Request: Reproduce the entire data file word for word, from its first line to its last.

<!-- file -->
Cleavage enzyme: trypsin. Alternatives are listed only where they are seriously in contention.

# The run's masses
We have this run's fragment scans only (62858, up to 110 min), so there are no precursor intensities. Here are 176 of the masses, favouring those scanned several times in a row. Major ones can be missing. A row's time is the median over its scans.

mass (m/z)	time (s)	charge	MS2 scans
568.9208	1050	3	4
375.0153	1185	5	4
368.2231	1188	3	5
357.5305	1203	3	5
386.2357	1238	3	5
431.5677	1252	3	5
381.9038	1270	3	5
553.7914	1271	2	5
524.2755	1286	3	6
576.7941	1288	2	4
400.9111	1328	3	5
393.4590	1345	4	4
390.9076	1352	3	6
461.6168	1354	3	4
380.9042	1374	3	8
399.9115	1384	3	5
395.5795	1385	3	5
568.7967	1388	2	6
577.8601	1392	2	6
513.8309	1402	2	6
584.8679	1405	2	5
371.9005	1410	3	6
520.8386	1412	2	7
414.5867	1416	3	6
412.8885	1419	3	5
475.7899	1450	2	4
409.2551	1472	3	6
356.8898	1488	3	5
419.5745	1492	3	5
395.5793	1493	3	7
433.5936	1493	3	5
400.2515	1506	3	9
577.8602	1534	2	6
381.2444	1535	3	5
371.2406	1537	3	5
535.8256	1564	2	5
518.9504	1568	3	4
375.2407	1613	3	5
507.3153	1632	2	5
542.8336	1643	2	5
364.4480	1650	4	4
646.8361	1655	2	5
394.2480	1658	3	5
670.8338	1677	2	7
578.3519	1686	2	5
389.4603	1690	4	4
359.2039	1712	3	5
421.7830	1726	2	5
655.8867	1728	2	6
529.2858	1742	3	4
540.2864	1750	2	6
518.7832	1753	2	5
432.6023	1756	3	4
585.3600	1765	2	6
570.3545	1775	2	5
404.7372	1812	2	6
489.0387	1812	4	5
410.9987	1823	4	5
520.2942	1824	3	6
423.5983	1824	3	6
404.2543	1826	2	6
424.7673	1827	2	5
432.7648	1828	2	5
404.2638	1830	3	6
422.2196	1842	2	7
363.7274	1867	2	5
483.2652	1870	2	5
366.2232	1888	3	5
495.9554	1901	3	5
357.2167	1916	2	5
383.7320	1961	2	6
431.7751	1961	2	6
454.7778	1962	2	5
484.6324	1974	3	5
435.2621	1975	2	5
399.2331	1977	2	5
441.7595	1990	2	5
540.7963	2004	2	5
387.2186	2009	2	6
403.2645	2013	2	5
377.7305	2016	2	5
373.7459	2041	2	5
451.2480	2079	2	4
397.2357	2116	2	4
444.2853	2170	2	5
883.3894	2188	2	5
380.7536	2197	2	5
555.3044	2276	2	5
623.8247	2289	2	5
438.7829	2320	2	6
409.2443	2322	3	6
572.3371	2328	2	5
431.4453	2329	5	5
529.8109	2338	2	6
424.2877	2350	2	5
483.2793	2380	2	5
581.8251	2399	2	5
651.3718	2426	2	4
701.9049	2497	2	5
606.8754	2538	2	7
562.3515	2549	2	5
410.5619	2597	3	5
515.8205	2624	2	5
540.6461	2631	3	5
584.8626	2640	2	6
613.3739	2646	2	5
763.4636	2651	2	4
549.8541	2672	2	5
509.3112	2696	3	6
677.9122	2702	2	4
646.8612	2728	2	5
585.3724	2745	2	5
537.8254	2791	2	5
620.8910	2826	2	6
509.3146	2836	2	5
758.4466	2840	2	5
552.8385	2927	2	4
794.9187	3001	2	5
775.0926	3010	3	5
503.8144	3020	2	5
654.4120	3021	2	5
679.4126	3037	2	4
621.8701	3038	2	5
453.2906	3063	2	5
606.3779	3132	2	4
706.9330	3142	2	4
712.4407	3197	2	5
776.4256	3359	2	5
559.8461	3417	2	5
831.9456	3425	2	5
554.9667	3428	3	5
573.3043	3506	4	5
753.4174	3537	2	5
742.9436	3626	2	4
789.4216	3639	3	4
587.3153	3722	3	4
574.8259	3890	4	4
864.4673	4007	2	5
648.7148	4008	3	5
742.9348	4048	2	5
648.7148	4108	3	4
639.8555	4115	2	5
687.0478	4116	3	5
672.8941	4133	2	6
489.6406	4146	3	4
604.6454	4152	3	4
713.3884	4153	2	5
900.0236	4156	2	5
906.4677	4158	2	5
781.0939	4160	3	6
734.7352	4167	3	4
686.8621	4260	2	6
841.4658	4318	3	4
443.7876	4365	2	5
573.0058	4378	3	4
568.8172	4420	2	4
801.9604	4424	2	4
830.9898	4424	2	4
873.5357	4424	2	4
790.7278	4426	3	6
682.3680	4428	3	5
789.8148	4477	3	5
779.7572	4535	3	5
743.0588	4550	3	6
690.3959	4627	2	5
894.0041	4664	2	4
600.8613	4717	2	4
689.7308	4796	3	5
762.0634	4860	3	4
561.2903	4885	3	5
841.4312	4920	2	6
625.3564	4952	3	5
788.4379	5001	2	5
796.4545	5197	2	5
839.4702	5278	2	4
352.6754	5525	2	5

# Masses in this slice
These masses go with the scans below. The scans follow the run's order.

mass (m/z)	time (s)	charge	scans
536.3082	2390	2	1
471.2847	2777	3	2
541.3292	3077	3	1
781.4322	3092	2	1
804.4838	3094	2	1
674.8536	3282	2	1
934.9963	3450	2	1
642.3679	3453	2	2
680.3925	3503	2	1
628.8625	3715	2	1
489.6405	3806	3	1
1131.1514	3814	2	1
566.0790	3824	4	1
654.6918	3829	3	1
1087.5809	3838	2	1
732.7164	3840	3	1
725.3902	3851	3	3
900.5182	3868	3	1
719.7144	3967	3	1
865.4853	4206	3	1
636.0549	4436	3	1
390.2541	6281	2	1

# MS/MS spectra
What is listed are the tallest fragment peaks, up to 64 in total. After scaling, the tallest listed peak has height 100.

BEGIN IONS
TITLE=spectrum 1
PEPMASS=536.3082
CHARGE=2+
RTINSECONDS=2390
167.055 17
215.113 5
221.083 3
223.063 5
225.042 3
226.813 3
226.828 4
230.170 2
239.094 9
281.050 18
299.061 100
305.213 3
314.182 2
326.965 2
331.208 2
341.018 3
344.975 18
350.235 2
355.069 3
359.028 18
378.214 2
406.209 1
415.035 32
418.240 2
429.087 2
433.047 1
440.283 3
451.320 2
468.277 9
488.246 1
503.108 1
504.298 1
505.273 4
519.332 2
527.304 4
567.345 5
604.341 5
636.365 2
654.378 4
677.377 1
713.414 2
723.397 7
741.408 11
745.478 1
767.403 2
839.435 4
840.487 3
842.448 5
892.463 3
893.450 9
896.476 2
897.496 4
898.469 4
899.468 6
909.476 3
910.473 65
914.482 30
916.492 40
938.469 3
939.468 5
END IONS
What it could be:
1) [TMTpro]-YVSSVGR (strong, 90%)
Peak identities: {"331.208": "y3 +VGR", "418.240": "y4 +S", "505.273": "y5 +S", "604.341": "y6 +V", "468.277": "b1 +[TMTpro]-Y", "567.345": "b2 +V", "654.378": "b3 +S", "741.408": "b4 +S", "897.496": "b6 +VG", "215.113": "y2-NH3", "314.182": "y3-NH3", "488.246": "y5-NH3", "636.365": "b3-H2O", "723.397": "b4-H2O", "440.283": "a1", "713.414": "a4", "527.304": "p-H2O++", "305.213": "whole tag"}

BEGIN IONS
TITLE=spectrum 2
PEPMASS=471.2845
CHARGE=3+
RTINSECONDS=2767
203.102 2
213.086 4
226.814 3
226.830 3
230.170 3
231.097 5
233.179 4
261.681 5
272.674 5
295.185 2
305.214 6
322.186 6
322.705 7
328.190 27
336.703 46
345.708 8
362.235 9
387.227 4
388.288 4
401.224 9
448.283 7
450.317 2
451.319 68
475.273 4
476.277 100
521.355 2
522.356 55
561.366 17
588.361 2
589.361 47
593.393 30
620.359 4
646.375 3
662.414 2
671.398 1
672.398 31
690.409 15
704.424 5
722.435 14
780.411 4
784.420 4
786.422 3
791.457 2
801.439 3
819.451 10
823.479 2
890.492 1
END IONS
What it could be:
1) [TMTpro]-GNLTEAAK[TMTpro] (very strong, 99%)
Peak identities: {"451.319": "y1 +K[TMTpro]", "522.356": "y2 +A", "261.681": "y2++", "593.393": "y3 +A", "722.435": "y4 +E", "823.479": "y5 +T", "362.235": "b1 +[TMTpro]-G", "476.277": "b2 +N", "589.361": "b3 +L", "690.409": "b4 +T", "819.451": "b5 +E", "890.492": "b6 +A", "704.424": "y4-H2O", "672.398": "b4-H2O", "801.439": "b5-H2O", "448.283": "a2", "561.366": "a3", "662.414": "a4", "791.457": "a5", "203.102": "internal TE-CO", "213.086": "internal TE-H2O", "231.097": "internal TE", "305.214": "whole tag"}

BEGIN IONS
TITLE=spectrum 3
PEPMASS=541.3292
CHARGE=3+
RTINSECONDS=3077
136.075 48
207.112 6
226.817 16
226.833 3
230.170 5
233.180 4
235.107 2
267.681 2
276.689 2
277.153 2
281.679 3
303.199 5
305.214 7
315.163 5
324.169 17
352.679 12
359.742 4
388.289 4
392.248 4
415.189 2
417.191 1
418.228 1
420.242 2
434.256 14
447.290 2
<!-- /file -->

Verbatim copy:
Cleavage enzyme: trypsin. Alternatives are listed only where they are seriously in contention.

# The run's masses
We have this run's fragment scans only (62858, up to 110 min), so there are no precursor intensities. Here are 176 of the masses, favouring those scanned several times in a row. Major ones can be missing. A row's time is the median over its scans.

mass (m/z)	time (s)	charge	MS2 scans
568.9208	1050	3	4
375.0153	1185	5	4
368.2231	1188	3	5
357.5305	1203	3	5
386.2357	1238	3	5
431.5677	1252	3	5
381.9038	1270	3	5
553.7914	1271	2	5
524.2755	1286	3	6
576.7941	1288	2	4
400.9111	1328	3	5
393.4590	1345	4	4
390.9076	1352	3	6
461.6168	1354	3	4
380.9042	1374	3	8
399.9115	1384	3	5
395.5795	1385	3	5
568.7967	1388	2	6
577.8601	1392	2	6
513.8309	1402	2	6
584.8679	1405	2	5
371.9005	1410	3	6
520.8386	1412	2	7
414.5867	1416	3	6
412.8885	1419	3	5
475.7899	1450	2	4
409.2551	1472	3	6
356.8898	1488	3	5
419.5745	1492	3	5
395.5793	1493	3	7
433.5936	1493	3	5
400.2515	1506	3	9
577.8602	1534	2	6
381.2444	1535	3	5
371.2406	1537	3	5
535.8256	1564	2	5
518.9504	1568	3	4
375.2407	1613	3	5
507.3153	1632	2	5
542.8336	1643	2	5
364.4480	1650	4	4
646.8361	1655	2	5
394.2480	1658	3	5
670.8338	1677	2	7
578.3519	1686	2	5
389.4603	1690	4	4
359.2039	1712	3	5
421.7830	1726	2	5
655.8867	1728	2	6
529.2858	1742	3	4
540.2864	1750	2	6
518.7832	1753	2	5
432.6023	1756	3	4
585.3600	1765	2	6
570.3545	1775	2	5
404.7372	1812	2	6
489.0387	1812	4	5
410.9987	1823	4	5
520.2942	1824	3	6
423.5983	1824	3	6
404.2543	1826	2	6
424.7673	1827	2	5
432.7648	1828	2	5
404.2638	1830	3	6
422.2196	1842	2	7
363.7274	1867	2	5
483.2652	1870	2	5
366.2232	1888	3	5
495.9554	1901	3	5
357.2167	1916	2	5
383.7320	1961	2	6
431.7751	1961	2	6
454.7778	1962	2	5
484.6324	1974	3	5
435.2621	1975	2	5
399.2331	1977	2	5
441.7595	1990	2	5
540.7963	2004	2	5
387.2186	2009	2	6
403.2645	2013	2	5
377.7305	2016	2	5
373.7459	2041	2	5
451.2480	2079	2	4
397.2357	2116	2	4
444.2853	2170	2	5
883.3894	2188	2	5
380.7536	2197	2	5
555.3044	2276	2	5
623.8247	2289	2	5
438.7829	2320	2	6
409.2443	2322	3	6
572.3371	2328	2	5
431.4453	2329	5	5
529.8109	2338	2	6
424.2877	2350	2	5
483.2793	2380	2	5
581.8251	2399	2	5
651.3718	2426	2	4
701.9049	2497	2	5
606.8754	2538	2	7
562.3515	2549	2	5
410.5619	2597	3	5
515.8205	2624	2	5
540.6461	2631	3	5
584.8626	2640	2	6
613.3739	2646	2	5
763.4636	2651	2	4
549.8541	2672	2	5
509.3112	2696	3	6
677.9122	2702	2	4
646.8612	2728	2	5
585.3724	2745	2	5
537.8254	2791	2	5
620.8910	2826	2	6
509.3146	2836	2	5
758.4466	2840	2	5
552.8385	2927	2	4
794.9187	3001	2	5
775.0926	3010	3	5
503.8144	3020	2	5
654.4120	3021	2	5
679.4126	3037	2	4
621.8701	3038	2	5
453.2906	3063	2	5
606.3779	3132	2	4
706.9330	3142	2	4
712.4407	3197	2	5
776.4256	3359	2	5
559.8461	3417	2	5
831.9456	3425	2	5
554.9667	3428	3	5
573.3043	3506	4	5
753.4174	3537	2	5
742.9436	3626	2	4
789.4216	3639	3	4
587.3153	3722	3	4
574.8259	3890	4	4
864.4673	4007	2	5
648.7148	4008	3	5
742.9348	4048	2	5
648.7148	4108	3	4
639.8555	4115	2	5
687.0478	4116	3	5
672.8941	4133	2	6
489.6406	4146	3	4
604.6454	4152	3	4
713.3884	4153	2	5
900.0236	4156	2	5
906.4677	4158	2	5
781.0939	4160	3	6
734.7352	4167	3	4
686.8621	4260	2	6
841.4658	4318	3	4
443.7876	4365	2	5
573.0058	4378	3	4
568.8172	4420	2	4
801.9604	4424	2	4
830.9898	4424	2	4
873.5357	4424	2	4
790.7278	4426	3	6
682.3680	4428	3	5
789.8148	4477	3	5
779.7572	4535	3	5
743.0588	4550	3	6
690.3959	4627	2	5
894.0041	4664	2	4
600.8613	4717	2	4
689.7308	4796	3	5
762.0634	4860	3	4
561.2903	4885	3	5
841.4312	4920	2	6
625.3564	4952	3	5
788.4379	5001	2	5
796.4545	5197	2	5
839.4702	5278	2	4
352.6754	5525	2	5

# Masses in this slice
These masses go with the scans below. The scans follow the run's order.

mass (m/z)	time (s)	charge	scans
536.3082	2390	2	1
471.2847	2777	3	2
541.3292	3077	3	1
781.4322	3092	2	1
804.4838	3094	2	1
674.8536	3282	2	1
934.9963	3450	2	1
642.3679	3453	2	2
680.3925	3503	2	1
628.8625	3715	2	1
489.6405	3806	3	1
1131.1514	3814	2	1
566.0790	3824	4	1
654.6918	3829	3	1
1087.5809	3838	2	1
732.7164	3840	3	1
725.3902	3851	3	3
900.5182	3868	3	1
719.7144	3967	3	1
865.4853	4206	3	1
636.0549	4436	3	1
390.2541	6281	2	1

# MS/MS spectra
What is listed are the tallest fragment peaks, up to 64 in total. After scaling, the tallest listed peak has height 100.

BEGIN IONS
TITLE=spectrum 1
PEPMASS=536.3082
CHARGE=2+
RTINSECONDS=2390
167.055 17
215.113 5
221.083 3
223.063 5
225.042 3
226.813 3
226.828 4
230.170 2
239.094 9
281.050 18
299.061 100
305.213 3
314.182 2
326.965 2
331.208 2
341.018 3
344.975 18
350.235 2
355.069 3
359.028 18
378.214 2
406.209 1
415.035 32
418.240 2
429.087 2
433.047 1
440.283 3
451.320 2
468.277 9
488.246 1
503.108 1
504.298 1
505.273 4
519.332 2
527.304 4
567.345 5
604.341 5
636.365 2
654.378 4
677.377 1
713.414 2
723.397 7
741.408 11
745.478 1
767.403 2
839.435 4
840.487 3
842.448 5
892.463 3
893.450 9
896.476 2
897.496 4
898.469 4
899.468 6
909.476 3
910.473 65
914.482 30
916.492 40
938.469 3
939.468 5
END IONS
What it could be:
1) [TMTpro]-YVSSVGR (strong, 90%)
Peak identities: {"331.208": "y3 +VGR", "418.240": "y4 +S", "505.273": "y5 +S", "604.341": "y6 +V", "468.277": "b1 +[TMTpro]-Y", "567.345": "b2 +V", "654.378": "b3 +S", "741.408": "b4 +S", "897.496": "b6 +VG", "215.113": "y2-NH3", "314.182": "y3-NH3", "488.246": "y5-NH3", "636.365": "b3-H2O", "723.397": "b4-H2O", "440.283": "a1", "713.414": "a4", "527.304": "p-H2O++", "305.213": "whole tag"}

BEGIN IONS
TITLE=spectrum 2
PEPMASS=471.2845
CHARGE=3+
RTINSECONDS=2767
203.102 2
213.086 4
226.814 3
226.830 3
230.170 3
231.097 5
233.179 4
261.681 5
272.674 5
295.185 2
305.214 6
322.186 6
322.705 7
328.190 27
336.703 46
345.708 8
362.235 9
387.227 4
388.288 4
401.224 9
448.283 7
450.317 2
451.319 68
475.273 4
476.277 100
521.355 2
522.356 55
561.366 17
588.361 2
589.361 47
593.393 30
620.359 4
646.375 3
662.414 2
671.398 1
672.398 31
690.409 15
704.424 5
722.435 14
780.411 4
784.420 4
786.422 3
791.457 2
801.439 3
819.451 10
823.479 2
890.492 1
END IONS
What it could be:
1) [TMTpro]-GNLTEAAK[TMTpro] (very strong, 99%)
Peak identities: {"451.319": "y1 +K[TMTpro]", "522.356": "y2 +A", "261.681": "y2++", "593.393": "y3 +A", "722.435": "y4 +E", "823.479": "y5 +T", "362.235": "b1 +[TMTpro]-G", "476.277": "b2 +N", "589.361": "b3 +L", "690.409": "b4 +T", "819.451": "b5 +E", "890.492": "b6 +A", "704.424": "y4-H2O", "672.398": "b4-H2O", "801.439": "b5-H2O", "448.283": "a2", "561.366": "a3", "662.414": "a4", "791.457": "a5", "203.102": "internal TE-CO", "213.086": "internal TE-H2O", "231.097": "internal TE", "305.214": "whole tag"}

BEGIN IONS
TITLE=spectrum 3
PEPMASS=541.3292
CHARGE=3+
RTINSECONDS=3077
136.075 48
207.112 6
226.817 16
226.833 3
230.170 5
233.180 4
235.107 2
267.681 2
276.689 2
277.153 2
281.679 3
303.199 5
305.214 7
315.163 5
324.169 17
352.679 12
359.742 4
388.289 4
392.248 4
415.189 2
417.191 1
418.228 1
420.242 2
434.256 14
447.290 2